In fact, the DFFE is designed to overestimate the number of Asian American Buddhists. I personally assume that the Buddhist proportion of most Asian American communities is smaller than the proportion in Asia. Maybe some converted out, maybe some profess no religious affiliation. This assumption is verifiably true for at least the Vietnamese or Japanese communities, perhaps also true for the rest. I would be certainly surprised if a community’s proportion of Buddhists were higher in the United States. In short, I deliberately overestimated in order to provide an upper-bound.
I understand that these numbers may be difficult to wrap your head around, so I provided a graph below to help. The bar chart compares my overestimate with the Pew Forum’s underestimate. For the Pew Forum, I chose the greater of the two underestimates that I considered above. Although the Pew Forum didn’t break down Asian Americans by ethnic community, I represented it by applying the two percentages that I threw around above: 30% of Southeast Asian Americans and 10% of East Asian Americans.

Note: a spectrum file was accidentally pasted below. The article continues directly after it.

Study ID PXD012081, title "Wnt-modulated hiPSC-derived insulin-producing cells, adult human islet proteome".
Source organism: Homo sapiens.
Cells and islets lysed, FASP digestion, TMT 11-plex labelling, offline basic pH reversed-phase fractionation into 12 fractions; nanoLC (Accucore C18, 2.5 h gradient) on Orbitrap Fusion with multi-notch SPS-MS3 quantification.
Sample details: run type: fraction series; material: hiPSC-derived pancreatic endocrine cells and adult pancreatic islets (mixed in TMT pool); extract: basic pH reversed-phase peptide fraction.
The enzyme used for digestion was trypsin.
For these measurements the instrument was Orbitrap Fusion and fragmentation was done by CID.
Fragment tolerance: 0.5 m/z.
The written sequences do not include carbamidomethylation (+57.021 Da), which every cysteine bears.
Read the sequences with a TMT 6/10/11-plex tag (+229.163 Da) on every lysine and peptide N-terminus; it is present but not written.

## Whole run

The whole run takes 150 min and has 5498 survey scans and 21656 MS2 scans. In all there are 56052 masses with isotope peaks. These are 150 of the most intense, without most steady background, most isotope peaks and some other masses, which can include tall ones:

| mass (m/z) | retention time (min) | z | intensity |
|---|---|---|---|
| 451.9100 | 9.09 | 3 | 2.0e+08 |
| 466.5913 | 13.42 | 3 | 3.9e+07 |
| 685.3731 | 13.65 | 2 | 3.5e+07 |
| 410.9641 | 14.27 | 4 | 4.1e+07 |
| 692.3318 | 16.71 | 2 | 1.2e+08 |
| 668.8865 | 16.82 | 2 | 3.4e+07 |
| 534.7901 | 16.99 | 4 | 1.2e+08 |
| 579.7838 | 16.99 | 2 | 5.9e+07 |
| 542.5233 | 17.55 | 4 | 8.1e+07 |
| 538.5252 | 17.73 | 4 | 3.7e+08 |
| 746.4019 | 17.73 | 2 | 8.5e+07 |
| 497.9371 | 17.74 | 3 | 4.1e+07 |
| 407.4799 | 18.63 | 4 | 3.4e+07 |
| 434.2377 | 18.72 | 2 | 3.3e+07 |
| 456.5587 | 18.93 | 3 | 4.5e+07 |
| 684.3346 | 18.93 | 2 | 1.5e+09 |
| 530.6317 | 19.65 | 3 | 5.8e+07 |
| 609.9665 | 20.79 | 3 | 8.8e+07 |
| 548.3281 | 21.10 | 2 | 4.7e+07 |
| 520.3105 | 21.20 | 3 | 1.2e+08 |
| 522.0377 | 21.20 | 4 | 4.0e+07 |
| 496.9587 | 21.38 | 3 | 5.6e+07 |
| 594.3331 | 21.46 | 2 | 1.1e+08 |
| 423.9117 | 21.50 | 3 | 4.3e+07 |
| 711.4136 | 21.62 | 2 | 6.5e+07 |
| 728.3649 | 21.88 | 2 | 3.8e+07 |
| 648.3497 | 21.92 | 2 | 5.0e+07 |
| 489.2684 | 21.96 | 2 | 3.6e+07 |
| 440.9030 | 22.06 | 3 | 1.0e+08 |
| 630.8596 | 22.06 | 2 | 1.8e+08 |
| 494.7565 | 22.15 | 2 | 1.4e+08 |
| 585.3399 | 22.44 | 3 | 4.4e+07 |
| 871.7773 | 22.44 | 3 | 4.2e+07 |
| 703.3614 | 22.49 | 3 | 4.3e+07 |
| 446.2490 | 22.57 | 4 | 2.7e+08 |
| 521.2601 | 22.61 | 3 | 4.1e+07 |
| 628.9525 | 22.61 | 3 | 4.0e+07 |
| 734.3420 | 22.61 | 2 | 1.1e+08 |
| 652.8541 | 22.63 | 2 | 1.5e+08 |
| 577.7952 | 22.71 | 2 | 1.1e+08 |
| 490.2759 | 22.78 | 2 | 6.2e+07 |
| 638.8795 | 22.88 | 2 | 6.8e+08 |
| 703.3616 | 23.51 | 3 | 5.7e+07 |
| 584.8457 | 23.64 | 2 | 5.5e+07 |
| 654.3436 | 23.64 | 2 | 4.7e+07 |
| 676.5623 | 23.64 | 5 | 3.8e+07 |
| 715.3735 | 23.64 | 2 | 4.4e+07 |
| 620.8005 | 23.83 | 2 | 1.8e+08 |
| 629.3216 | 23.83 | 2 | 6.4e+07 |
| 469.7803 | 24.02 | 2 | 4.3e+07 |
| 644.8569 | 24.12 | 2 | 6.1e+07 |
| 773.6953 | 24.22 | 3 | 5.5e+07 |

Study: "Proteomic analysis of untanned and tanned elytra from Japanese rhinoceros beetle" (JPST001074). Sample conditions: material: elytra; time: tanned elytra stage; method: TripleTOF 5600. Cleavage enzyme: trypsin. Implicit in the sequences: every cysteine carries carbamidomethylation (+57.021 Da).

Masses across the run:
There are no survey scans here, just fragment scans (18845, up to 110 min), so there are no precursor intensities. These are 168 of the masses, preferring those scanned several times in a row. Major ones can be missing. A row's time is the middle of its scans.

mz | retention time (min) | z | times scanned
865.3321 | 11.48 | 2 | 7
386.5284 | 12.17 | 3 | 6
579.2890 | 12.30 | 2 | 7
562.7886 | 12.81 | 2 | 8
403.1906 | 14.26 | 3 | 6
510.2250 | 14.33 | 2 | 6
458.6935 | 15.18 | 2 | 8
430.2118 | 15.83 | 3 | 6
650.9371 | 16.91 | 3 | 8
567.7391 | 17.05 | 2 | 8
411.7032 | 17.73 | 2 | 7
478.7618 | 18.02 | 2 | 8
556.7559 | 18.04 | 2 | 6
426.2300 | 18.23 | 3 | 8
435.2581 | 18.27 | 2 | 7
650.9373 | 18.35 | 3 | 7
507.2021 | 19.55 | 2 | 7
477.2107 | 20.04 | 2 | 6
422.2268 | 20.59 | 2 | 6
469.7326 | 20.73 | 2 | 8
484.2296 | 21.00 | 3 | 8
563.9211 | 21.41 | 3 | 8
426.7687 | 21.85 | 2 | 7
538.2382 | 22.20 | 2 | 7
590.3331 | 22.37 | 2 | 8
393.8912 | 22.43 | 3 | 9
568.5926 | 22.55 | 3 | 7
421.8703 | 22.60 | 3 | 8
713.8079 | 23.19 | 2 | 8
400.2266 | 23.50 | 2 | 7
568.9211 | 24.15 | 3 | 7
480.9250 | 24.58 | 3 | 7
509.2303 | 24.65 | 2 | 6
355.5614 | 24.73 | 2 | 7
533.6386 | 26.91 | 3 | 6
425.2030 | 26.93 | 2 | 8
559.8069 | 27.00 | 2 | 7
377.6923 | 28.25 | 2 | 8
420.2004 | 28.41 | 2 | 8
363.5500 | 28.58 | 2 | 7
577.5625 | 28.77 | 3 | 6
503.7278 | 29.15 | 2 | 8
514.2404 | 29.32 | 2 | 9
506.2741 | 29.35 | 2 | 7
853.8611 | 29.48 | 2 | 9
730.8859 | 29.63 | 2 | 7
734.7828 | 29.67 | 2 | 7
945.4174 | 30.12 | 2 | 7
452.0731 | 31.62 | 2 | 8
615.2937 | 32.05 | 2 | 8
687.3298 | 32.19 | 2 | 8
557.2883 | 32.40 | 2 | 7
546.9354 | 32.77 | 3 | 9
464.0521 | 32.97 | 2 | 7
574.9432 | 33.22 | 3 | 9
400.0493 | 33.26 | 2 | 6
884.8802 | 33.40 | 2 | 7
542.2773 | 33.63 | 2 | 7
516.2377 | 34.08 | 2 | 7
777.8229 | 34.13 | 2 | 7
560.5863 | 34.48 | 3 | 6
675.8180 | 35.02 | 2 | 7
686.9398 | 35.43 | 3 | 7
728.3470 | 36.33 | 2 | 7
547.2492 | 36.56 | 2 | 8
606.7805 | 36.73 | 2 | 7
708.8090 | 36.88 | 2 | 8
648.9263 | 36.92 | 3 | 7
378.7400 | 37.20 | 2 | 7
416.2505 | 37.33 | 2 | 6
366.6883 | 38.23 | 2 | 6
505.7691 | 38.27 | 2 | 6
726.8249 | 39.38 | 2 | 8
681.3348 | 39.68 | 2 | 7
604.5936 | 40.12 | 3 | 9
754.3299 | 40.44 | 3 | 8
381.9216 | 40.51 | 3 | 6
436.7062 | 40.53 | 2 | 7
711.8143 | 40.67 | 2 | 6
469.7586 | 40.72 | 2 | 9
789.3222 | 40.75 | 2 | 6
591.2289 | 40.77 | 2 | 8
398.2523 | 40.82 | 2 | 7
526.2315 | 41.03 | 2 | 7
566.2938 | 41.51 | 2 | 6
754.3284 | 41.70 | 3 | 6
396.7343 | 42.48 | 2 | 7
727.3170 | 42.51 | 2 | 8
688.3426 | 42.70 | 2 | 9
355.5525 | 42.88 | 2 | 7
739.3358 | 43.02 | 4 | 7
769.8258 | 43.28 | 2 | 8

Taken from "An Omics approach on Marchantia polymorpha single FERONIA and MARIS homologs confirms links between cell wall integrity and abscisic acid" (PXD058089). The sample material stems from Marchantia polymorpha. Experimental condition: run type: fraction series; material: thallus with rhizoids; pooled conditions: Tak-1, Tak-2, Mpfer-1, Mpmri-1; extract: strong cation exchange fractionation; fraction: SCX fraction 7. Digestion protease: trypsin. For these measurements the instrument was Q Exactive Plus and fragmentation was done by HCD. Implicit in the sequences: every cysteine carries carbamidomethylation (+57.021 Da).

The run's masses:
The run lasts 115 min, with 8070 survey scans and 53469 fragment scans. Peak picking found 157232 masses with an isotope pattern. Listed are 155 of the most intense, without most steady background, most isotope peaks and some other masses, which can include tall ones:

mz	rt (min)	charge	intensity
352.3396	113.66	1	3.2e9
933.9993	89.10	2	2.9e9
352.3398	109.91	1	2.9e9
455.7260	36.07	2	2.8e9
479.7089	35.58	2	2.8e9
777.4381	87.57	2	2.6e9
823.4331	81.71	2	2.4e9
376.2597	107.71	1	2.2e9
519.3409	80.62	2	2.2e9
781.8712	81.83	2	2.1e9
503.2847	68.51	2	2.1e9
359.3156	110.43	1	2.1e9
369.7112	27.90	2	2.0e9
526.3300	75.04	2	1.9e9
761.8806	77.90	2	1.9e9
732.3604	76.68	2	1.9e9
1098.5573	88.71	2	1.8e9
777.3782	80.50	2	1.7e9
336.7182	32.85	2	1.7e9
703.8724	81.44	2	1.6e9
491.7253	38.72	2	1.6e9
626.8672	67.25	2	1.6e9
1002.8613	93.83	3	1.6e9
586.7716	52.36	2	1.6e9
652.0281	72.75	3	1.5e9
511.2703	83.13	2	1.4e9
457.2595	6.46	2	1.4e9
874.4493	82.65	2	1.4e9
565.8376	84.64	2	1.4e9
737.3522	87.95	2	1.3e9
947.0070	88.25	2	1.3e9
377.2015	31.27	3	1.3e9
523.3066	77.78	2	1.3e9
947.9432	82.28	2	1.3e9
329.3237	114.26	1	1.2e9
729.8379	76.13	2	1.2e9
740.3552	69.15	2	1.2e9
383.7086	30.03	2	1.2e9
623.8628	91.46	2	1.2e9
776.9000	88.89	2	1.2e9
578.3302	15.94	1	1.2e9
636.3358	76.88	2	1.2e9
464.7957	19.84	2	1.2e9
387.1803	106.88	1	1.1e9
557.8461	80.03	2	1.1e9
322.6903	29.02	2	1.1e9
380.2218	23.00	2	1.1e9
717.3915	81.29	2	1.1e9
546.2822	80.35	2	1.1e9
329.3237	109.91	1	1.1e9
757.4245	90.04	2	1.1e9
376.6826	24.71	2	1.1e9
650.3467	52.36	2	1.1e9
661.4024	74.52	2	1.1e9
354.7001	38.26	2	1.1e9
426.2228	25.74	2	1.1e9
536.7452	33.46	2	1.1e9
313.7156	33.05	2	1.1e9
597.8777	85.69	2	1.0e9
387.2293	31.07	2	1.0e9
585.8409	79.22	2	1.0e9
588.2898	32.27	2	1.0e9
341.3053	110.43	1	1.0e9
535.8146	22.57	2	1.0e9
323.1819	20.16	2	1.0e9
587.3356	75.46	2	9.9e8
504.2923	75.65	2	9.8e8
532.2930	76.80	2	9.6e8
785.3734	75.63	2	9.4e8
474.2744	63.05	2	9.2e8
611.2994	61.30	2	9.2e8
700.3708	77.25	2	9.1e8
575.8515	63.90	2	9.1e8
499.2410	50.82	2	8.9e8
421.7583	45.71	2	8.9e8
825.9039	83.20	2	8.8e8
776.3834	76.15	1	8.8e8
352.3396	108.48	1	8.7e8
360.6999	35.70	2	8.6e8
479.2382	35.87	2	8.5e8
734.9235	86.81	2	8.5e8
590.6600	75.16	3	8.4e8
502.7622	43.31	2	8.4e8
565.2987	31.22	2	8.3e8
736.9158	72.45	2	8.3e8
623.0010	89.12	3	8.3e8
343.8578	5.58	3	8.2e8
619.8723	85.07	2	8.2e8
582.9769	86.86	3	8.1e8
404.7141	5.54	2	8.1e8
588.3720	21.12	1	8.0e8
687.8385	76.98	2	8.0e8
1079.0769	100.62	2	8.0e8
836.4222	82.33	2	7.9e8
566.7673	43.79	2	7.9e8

Remember, this is my interpretation of the Pew study. You won’t find the above breakdown in any of its pages.
If these weren’t both pretty flawed breakdowns, I’d love to talk about them more. (Could it be that Vietnamese make up the largest Asian American Buddhist community?) Another problem with the DFFE is that it uses proportions that are not at all scientific. The Office of Religious Freedom simply collects and reprints other people’s numbers without verifying them. Still, for all the things wrong with the DFFE, I still consider it a useful overestimate.
What the DFFE attempts to show is that, at most, the number of Asian American Buddhists is about 2.6 million (for 2007). Between this estimate and the modified Pew study estimate, we can say that Buddhists comprise between 1.2 and 2.6 (or between 9 and 20%) of the Asian American community. This is a great deal larger than the Pew Forum’s original estimate, and also quite a bit lower than David N. Snyder’s poll of polls. Admittedly, it’s also smaller than I had previously guessed.